Perry Ayers, founder Colorado Black Arts Festival, dies at 71
Perry Ayers, founder and artistic director of the Colorado Black Arts Festival, died Thursday from cancer in a Wheat Ridge hospice. He was 71.
Ayers co-founded the festival in 1986 with his brother and fellow artist, Oyedele Oginga. The weekend festival, held last year in City Park, migrated over the years, from City Park to Sonny Lawson Park to Caldwell Plaza in Five Points to the lawn at East High School and back to City Park. At times, the popular festival has drawn more than 100,000 people through the course of a weekend. The festival features hundreds of visual artists, vendors, dancers, musicians, films, food offerings and children’s activities.
A metal art and jewelry artist, Ayers performed with Cleo Parker Robinson Dance in the 1970s, said his sister, Florence Ayers.
Born on Dec. 14, 1951, in Burkburnett, Texas, Ayers demonstrated in his youth a natural flair for the arts, as well as leadership abilities. As children, Florence recalled her brother rallying “kids in the street doing a parade” in 100-plus degree heat to promote a carnival. The Ayers family moved to Denver in 1966.
As an adult, Ayers “brought art to life with his annual sculpture garden pieces,” Florence said. “He was a true visionary.”
As part of the 2000 festival, an artistic and participatory feature included three doors visitors passed through to enter a village.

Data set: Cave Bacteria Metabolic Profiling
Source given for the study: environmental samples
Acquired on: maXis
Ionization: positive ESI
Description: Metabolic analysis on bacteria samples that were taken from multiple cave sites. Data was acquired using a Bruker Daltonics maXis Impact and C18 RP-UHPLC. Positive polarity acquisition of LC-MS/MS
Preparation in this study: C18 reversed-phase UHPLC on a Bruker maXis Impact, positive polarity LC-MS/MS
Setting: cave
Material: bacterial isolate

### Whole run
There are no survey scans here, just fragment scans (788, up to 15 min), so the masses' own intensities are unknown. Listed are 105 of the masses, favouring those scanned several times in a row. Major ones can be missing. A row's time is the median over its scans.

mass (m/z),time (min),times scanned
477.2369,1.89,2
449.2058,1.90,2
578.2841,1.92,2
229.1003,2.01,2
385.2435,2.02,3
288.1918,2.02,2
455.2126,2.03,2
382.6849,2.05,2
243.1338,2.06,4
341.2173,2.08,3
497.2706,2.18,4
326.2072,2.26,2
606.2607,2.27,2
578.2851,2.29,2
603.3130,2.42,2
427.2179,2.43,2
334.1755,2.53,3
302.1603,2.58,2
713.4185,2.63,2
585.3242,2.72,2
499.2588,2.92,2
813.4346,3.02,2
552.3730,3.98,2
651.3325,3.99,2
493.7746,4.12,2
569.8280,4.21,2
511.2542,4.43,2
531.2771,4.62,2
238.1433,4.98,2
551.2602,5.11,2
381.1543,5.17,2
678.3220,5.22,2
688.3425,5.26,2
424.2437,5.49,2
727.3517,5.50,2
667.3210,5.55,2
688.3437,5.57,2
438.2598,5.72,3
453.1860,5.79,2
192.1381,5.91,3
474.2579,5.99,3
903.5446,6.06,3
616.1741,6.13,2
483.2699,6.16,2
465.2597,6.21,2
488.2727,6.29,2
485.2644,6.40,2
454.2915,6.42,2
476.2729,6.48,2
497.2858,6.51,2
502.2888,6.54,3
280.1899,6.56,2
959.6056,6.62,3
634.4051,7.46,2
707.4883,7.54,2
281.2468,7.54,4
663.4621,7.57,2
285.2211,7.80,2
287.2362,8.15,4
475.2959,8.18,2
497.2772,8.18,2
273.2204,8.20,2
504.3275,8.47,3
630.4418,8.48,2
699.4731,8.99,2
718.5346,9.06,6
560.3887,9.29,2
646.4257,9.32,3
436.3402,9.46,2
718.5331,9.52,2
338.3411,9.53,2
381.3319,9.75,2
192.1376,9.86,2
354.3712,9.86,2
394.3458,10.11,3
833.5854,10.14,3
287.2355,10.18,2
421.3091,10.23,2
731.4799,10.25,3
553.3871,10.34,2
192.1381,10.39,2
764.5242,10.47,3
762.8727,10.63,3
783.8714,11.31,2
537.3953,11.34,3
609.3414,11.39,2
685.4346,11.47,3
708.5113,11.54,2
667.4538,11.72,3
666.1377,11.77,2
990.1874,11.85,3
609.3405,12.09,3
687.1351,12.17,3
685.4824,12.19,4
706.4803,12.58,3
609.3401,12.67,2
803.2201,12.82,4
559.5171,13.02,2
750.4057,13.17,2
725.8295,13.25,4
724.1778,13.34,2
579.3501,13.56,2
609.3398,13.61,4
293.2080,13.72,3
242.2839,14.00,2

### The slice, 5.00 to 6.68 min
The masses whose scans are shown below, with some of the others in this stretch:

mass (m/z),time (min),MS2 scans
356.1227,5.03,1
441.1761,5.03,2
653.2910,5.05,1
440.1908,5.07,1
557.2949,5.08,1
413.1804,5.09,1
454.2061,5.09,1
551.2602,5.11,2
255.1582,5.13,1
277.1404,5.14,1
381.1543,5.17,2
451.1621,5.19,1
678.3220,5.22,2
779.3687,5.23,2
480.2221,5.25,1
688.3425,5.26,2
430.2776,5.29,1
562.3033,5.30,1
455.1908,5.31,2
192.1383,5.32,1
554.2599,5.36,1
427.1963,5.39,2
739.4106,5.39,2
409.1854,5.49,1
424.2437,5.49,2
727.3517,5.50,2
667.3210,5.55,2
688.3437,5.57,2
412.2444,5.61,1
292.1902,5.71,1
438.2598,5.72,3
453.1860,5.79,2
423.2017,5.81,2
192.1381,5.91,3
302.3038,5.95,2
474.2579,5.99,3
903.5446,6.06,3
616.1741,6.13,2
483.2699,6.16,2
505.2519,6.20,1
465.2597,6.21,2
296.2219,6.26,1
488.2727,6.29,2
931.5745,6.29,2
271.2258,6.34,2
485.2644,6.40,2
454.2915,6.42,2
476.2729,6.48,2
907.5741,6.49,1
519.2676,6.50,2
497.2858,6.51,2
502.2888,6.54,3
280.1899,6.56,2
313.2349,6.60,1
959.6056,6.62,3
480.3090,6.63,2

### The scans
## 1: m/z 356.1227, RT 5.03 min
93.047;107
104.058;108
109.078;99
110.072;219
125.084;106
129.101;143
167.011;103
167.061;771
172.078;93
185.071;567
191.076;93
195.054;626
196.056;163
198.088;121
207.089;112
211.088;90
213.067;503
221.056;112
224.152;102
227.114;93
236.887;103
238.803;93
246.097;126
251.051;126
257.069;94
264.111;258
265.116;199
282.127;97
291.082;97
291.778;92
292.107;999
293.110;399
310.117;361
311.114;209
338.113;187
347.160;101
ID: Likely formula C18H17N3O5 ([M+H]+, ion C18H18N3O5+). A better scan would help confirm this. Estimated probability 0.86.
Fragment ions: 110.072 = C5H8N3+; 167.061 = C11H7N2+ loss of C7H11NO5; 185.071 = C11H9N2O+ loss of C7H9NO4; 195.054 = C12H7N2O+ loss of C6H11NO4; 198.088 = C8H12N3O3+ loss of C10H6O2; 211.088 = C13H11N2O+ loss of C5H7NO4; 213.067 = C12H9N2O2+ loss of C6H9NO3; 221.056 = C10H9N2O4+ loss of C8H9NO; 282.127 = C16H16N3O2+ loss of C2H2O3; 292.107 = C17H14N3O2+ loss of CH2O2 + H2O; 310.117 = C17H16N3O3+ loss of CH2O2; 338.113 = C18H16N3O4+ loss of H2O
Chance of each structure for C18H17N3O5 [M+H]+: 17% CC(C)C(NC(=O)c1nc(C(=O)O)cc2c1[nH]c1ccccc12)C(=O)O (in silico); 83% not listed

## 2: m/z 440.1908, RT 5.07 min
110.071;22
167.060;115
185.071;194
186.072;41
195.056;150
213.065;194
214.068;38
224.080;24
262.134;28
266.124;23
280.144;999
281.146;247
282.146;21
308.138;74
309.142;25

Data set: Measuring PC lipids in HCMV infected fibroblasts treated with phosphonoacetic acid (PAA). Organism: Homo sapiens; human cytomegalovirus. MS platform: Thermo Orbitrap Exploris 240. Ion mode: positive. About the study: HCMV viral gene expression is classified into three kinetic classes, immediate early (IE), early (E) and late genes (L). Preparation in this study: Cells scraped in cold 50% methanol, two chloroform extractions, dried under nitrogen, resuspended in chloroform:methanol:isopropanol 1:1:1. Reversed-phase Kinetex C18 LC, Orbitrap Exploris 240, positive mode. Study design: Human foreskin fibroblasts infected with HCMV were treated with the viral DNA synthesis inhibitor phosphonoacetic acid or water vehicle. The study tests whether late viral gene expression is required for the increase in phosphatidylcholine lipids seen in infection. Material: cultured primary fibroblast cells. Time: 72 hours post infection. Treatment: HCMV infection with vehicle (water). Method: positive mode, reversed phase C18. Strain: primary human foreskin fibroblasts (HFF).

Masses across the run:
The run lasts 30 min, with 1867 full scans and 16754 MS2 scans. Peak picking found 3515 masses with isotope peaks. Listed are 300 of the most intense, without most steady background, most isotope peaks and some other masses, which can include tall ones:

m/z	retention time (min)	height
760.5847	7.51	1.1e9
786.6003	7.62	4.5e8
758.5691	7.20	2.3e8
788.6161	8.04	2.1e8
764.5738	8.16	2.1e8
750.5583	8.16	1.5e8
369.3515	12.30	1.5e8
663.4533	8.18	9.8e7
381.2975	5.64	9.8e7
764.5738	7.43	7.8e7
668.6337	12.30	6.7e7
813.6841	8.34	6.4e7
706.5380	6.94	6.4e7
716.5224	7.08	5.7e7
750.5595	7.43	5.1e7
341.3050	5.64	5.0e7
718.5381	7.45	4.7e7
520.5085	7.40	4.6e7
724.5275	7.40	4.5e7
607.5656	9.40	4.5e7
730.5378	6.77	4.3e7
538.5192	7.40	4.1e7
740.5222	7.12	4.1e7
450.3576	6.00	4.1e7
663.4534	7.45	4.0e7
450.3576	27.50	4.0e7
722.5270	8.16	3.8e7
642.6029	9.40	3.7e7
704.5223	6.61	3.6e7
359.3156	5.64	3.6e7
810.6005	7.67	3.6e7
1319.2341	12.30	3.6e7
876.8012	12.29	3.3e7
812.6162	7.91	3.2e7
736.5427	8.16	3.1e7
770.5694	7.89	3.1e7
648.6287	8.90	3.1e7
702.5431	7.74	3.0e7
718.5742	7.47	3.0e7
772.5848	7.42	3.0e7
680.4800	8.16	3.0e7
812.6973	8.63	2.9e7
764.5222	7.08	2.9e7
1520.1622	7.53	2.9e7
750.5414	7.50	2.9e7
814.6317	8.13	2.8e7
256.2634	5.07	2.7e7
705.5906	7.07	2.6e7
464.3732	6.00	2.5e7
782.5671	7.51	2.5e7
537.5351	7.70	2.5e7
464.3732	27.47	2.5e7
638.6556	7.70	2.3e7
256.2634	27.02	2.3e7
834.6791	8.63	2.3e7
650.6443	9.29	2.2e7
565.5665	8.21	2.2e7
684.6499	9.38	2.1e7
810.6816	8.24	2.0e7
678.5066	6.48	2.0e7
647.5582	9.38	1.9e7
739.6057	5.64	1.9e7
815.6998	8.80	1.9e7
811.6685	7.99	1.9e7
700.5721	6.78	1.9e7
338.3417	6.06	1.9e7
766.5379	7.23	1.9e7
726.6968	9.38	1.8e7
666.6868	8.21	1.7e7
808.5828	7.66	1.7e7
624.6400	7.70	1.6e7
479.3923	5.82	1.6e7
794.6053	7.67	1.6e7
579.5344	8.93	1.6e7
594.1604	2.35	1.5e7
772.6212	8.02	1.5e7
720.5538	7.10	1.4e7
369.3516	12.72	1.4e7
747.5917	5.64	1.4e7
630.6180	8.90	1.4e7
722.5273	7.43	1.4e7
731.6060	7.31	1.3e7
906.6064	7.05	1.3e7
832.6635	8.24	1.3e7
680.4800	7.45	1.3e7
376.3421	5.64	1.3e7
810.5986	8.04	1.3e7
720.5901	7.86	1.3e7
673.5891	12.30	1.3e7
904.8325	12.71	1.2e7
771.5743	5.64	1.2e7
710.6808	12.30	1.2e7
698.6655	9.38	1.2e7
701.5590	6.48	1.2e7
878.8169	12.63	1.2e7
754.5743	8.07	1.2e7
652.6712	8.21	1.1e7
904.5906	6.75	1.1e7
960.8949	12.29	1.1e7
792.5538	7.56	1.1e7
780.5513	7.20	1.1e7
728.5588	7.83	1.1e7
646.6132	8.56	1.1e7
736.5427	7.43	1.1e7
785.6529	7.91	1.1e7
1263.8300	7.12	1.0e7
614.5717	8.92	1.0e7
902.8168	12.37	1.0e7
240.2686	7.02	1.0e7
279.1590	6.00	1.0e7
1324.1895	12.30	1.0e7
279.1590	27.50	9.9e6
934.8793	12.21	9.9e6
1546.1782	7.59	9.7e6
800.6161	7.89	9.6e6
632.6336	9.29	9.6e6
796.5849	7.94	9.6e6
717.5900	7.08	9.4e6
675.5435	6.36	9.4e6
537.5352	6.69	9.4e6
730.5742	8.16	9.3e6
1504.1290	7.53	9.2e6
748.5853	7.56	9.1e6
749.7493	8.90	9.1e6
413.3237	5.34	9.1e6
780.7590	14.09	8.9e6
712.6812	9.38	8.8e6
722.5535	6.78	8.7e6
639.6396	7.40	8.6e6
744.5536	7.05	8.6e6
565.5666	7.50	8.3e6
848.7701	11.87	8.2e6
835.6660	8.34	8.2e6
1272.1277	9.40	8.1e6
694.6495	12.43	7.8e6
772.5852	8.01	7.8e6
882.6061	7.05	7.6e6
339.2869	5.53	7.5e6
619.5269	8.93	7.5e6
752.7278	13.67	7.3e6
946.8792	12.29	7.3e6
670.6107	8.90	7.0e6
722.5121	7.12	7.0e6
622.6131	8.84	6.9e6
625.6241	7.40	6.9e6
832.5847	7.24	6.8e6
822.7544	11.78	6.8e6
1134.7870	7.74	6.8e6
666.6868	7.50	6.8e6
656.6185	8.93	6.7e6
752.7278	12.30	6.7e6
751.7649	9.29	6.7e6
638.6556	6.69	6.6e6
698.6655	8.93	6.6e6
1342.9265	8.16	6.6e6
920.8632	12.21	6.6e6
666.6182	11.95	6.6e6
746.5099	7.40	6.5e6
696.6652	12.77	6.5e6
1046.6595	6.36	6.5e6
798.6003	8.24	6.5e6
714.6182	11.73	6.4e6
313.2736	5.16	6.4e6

“We call them the doors of hope, peace and love,” Ayers told the Denver Post at the time. “The three doors are symbolic of change. You write little things on the front of the doors and then work through the doors into the village. That experience is to get them thinking how they can make change, how they can improve their lives and their communities, and how we treat each other.”
In 1994, Muhammad Ali made a surprise visit to the festival, taking the stage to say a few words and signing autographs for festivalgoers. A diplomatic and artistic contingent from Kenya in 1996 brought some full-circle cultural perspective to the event.
Over the years the festival, a nonprofit event that counts on 300 volunteers annually, thrived under Ayers’ leadership.
“What an outstanding and awesome man that lived a great inspirational life,” said Michael A. Williams, director and minister of music at Emmanuel Missionary Baptist Church, in a statement.
A celebration of life service will be at 11 a.m. Thursday, April 6, at Park Hill United Methodist Church, 5209 Montview Blvd., Denver. Memorial contributions may be made to the Colorado Black Arts Festival.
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